I think the main reason why the CP9 Pro+s aren't showing up on the used market because they're hard to get new anyway ($260 a pop) and Maxon resale values tend to be a lot lower than the store price, so guys aren't willing to loose money that way.

    Still, if you find a CP9 Pro for a fair price, it's definite worth a try.
     
  7. nrvana8775

    nrvana8775 Member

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    Thanks for the replies. I will wait and see what I can find within the next few weeks.
     
  8. Macaroni

    Macaroni Member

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    A friend of mine snagged one for $150 at the end of the NAMM show, and I got a near new one on eBay the next day for $140 shipped. There was one that just sold on eBay for $165. Keep watching. You can get them new on eBay for around $230.
     
  9. nrvana8775

    nrvana8775 Member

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    Any info about the ibanez cp9's?
     
  10. BillyK

    BillyK Supporting Member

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    Mac:
    How does the CP9 compare to the TonePress? I like the sustain of the TP, but the pump and loss of attack keeps pushing it back to storage. Any thoughts?
    -bk
     
  11. nrvana8775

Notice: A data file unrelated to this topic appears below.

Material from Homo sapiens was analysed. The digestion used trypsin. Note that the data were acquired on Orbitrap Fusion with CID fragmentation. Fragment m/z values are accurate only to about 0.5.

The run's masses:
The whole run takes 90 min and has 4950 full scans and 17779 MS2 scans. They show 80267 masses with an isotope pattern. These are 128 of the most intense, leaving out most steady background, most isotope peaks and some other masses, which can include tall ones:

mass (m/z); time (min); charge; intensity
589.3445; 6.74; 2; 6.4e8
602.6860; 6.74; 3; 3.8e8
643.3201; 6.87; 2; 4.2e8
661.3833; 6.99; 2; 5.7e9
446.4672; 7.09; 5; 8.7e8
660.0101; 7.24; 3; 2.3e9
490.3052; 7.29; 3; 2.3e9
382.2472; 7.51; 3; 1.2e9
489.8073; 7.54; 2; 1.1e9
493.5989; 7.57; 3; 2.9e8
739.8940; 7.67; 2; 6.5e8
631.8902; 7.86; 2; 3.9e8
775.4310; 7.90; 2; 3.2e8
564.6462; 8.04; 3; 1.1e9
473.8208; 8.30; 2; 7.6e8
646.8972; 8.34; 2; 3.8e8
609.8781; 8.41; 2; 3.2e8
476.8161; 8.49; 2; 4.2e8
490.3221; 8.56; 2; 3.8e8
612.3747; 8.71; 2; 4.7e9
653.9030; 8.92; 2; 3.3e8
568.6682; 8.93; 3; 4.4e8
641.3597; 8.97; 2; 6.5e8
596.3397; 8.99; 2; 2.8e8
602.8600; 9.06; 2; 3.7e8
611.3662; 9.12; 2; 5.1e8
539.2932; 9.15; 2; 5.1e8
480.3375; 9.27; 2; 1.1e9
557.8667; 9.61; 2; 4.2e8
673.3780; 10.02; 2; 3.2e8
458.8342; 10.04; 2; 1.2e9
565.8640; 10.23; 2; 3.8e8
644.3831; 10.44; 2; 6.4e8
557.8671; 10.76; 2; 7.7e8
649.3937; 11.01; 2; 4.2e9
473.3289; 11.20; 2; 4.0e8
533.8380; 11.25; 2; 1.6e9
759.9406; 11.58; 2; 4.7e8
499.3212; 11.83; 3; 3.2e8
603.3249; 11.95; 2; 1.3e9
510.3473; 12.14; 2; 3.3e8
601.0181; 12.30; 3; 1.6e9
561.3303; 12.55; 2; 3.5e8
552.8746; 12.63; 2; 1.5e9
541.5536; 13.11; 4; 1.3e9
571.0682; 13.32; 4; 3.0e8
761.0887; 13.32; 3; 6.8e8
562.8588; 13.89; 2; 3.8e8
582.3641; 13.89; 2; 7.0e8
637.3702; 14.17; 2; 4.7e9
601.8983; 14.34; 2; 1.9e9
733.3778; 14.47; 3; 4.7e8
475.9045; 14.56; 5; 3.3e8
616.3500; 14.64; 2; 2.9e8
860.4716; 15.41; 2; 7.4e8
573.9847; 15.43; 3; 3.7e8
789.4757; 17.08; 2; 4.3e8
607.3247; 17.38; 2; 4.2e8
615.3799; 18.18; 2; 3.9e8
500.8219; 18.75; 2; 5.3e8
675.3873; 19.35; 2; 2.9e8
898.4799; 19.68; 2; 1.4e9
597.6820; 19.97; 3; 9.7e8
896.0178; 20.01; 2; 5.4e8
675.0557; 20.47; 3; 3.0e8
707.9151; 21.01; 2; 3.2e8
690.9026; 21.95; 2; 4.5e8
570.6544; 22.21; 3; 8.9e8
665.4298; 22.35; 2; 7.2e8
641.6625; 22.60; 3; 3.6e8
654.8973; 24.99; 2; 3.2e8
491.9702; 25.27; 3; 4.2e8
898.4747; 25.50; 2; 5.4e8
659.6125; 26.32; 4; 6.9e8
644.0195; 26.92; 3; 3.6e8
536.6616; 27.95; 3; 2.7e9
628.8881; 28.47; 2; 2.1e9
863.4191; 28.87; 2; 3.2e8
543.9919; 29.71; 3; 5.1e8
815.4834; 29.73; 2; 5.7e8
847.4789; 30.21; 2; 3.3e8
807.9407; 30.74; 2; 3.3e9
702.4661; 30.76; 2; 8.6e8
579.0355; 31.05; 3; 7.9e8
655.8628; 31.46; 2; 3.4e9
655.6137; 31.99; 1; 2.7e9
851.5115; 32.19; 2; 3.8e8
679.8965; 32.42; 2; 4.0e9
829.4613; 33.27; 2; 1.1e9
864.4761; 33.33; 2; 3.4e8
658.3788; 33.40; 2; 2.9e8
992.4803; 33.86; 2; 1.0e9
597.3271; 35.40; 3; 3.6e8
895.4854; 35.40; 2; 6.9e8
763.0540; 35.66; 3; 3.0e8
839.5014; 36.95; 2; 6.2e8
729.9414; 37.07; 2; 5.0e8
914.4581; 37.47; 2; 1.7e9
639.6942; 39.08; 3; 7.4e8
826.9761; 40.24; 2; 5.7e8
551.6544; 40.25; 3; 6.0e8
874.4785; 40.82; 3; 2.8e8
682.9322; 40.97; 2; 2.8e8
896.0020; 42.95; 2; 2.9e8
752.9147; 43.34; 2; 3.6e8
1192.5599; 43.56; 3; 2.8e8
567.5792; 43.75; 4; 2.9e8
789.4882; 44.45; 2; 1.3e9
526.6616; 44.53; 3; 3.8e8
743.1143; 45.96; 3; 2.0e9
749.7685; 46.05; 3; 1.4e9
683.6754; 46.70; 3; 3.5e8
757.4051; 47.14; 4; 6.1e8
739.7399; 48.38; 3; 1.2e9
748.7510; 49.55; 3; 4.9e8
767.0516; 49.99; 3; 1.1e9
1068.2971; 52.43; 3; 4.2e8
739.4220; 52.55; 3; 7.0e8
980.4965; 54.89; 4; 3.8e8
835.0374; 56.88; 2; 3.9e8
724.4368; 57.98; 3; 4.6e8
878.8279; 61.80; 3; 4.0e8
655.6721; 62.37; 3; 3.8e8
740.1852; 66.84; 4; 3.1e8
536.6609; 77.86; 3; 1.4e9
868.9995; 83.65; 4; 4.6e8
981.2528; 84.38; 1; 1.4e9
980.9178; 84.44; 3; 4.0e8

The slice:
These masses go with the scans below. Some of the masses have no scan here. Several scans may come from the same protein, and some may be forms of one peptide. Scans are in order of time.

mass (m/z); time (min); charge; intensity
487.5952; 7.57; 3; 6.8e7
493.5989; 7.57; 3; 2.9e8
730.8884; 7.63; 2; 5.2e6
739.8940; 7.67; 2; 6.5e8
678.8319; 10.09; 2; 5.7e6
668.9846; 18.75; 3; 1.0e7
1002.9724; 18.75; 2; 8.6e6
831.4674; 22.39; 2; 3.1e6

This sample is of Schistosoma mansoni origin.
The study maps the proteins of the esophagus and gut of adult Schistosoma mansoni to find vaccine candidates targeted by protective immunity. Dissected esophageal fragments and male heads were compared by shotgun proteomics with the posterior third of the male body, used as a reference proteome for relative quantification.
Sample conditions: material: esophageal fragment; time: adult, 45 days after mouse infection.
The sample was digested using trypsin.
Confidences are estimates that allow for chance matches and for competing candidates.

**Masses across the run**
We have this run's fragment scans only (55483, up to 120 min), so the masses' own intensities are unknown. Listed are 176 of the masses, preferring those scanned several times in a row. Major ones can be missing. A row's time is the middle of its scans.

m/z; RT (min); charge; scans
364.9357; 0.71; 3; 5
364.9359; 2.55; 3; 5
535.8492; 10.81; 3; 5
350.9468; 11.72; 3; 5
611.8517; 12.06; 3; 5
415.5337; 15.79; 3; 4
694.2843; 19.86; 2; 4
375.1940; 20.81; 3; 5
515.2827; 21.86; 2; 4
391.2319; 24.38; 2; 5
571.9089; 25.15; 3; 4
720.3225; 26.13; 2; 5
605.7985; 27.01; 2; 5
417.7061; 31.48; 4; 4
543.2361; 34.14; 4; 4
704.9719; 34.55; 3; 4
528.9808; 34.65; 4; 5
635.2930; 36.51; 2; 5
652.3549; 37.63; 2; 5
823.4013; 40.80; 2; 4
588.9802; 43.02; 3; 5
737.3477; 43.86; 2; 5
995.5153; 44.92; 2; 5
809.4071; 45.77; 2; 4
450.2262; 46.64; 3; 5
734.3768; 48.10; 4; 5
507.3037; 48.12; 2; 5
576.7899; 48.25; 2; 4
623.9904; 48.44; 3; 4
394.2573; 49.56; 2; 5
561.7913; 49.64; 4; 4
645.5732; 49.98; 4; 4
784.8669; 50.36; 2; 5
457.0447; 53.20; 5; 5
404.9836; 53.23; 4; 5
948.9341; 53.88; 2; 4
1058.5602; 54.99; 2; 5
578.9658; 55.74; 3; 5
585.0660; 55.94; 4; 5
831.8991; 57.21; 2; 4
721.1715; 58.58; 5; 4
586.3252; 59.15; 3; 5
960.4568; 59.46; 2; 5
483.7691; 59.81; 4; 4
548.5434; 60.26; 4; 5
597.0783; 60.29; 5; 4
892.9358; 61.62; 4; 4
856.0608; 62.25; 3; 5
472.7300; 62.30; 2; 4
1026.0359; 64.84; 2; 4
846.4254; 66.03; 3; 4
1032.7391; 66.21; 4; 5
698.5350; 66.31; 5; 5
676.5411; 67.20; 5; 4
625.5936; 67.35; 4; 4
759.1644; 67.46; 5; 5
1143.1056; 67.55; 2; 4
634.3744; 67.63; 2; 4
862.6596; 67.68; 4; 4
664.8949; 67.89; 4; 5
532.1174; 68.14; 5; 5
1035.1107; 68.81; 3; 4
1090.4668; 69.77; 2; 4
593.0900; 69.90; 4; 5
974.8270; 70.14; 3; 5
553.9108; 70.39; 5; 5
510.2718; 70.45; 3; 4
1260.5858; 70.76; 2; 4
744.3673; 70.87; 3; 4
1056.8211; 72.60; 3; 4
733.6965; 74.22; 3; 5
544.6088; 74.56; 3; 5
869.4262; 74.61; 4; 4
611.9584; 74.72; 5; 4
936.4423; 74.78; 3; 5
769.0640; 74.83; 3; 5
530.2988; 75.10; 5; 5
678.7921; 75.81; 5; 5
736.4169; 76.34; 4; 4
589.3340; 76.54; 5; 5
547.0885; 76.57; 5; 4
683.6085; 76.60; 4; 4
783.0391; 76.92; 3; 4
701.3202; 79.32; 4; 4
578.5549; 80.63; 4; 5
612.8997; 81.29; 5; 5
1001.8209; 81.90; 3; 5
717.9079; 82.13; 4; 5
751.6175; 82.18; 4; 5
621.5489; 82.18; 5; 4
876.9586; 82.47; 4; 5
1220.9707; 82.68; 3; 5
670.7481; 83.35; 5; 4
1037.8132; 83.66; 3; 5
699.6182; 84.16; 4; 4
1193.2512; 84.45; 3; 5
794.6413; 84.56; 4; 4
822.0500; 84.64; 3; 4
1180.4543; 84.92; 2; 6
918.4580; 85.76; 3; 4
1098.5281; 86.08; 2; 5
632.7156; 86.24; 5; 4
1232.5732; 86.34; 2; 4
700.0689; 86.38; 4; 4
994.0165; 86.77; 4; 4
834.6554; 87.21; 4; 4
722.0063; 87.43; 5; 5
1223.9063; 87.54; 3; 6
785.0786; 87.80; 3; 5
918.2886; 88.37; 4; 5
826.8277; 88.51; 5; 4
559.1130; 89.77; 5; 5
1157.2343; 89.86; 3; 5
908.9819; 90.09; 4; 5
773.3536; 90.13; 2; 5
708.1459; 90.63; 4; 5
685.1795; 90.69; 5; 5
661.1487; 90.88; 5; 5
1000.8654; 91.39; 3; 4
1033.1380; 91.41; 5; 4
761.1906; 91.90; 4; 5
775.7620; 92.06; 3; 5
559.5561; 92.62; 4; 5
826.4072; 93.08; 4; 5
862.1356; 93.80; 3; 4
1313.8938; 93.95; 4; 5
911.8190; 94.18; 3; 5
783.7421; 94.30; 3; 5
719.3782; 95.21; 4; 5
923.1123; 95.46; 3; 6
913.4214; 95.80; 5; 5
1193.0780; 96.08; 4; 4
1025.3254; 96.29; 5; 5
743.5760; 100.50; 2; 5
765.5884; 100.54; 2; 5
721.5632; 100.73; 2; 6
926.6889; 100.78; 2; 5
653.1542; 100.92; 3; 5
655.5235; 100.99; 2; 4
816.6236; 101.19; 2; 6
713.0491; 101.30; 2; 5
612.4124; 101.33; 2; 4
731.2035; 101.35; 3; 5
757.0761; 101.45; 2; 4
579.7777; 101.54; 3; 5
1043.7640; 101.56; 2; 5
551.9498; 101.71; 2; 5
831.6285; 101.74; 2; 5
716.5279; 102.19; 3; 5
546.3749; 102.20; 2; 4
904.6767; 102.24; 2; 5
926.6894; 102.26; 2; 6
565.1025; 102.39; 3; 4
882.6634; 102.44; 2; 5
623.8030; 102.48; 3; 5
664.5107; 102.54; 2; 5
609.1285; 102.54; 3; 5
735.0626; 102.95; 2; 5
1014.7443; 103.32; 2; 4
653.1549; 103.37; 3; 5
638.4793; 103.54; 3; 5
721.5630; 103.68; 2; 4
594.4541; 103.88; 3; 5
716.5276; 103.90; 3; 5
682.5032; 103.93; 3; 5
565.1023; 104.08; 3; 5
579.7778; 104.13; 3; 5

nrvana8775 Member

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    I'm having the same issue with the tp, it kills my highs.

    It's either the cp101, cp9, or cp9+.
     
  12. BillyK

    BillyK Supporting Member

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    Nrvana:
    In all fairness to Dave's circuit, it might be your rig, as it might be my rig that makes the TP rob the highs. Per Dave B., the TP is voiced to be flat in response.

    Besides loss of highs, the loss of pick attack (the Blend knob doesn't get me there) and the pumping on held chords, make me less than happy with the TP (or how it interacts wtih my rig). However, it's the best I've tried yet! Haven't tried the CP9 tho - might be a good one to check out.
     
  13. welcometoashley

    welcometoashley Supporting Member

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    my experiences with the CP101 are different. i find it doesn't change the high-end at all. in fact, i feel it adds kind of a "sparkle" that i really like. i don't get any of the pumping until 2 or 3o'clock...

    i'd recommend getting a cp101 just to try as they're often very reasonably priced when you find them used. i think i got mine for $75 a couple of years ago.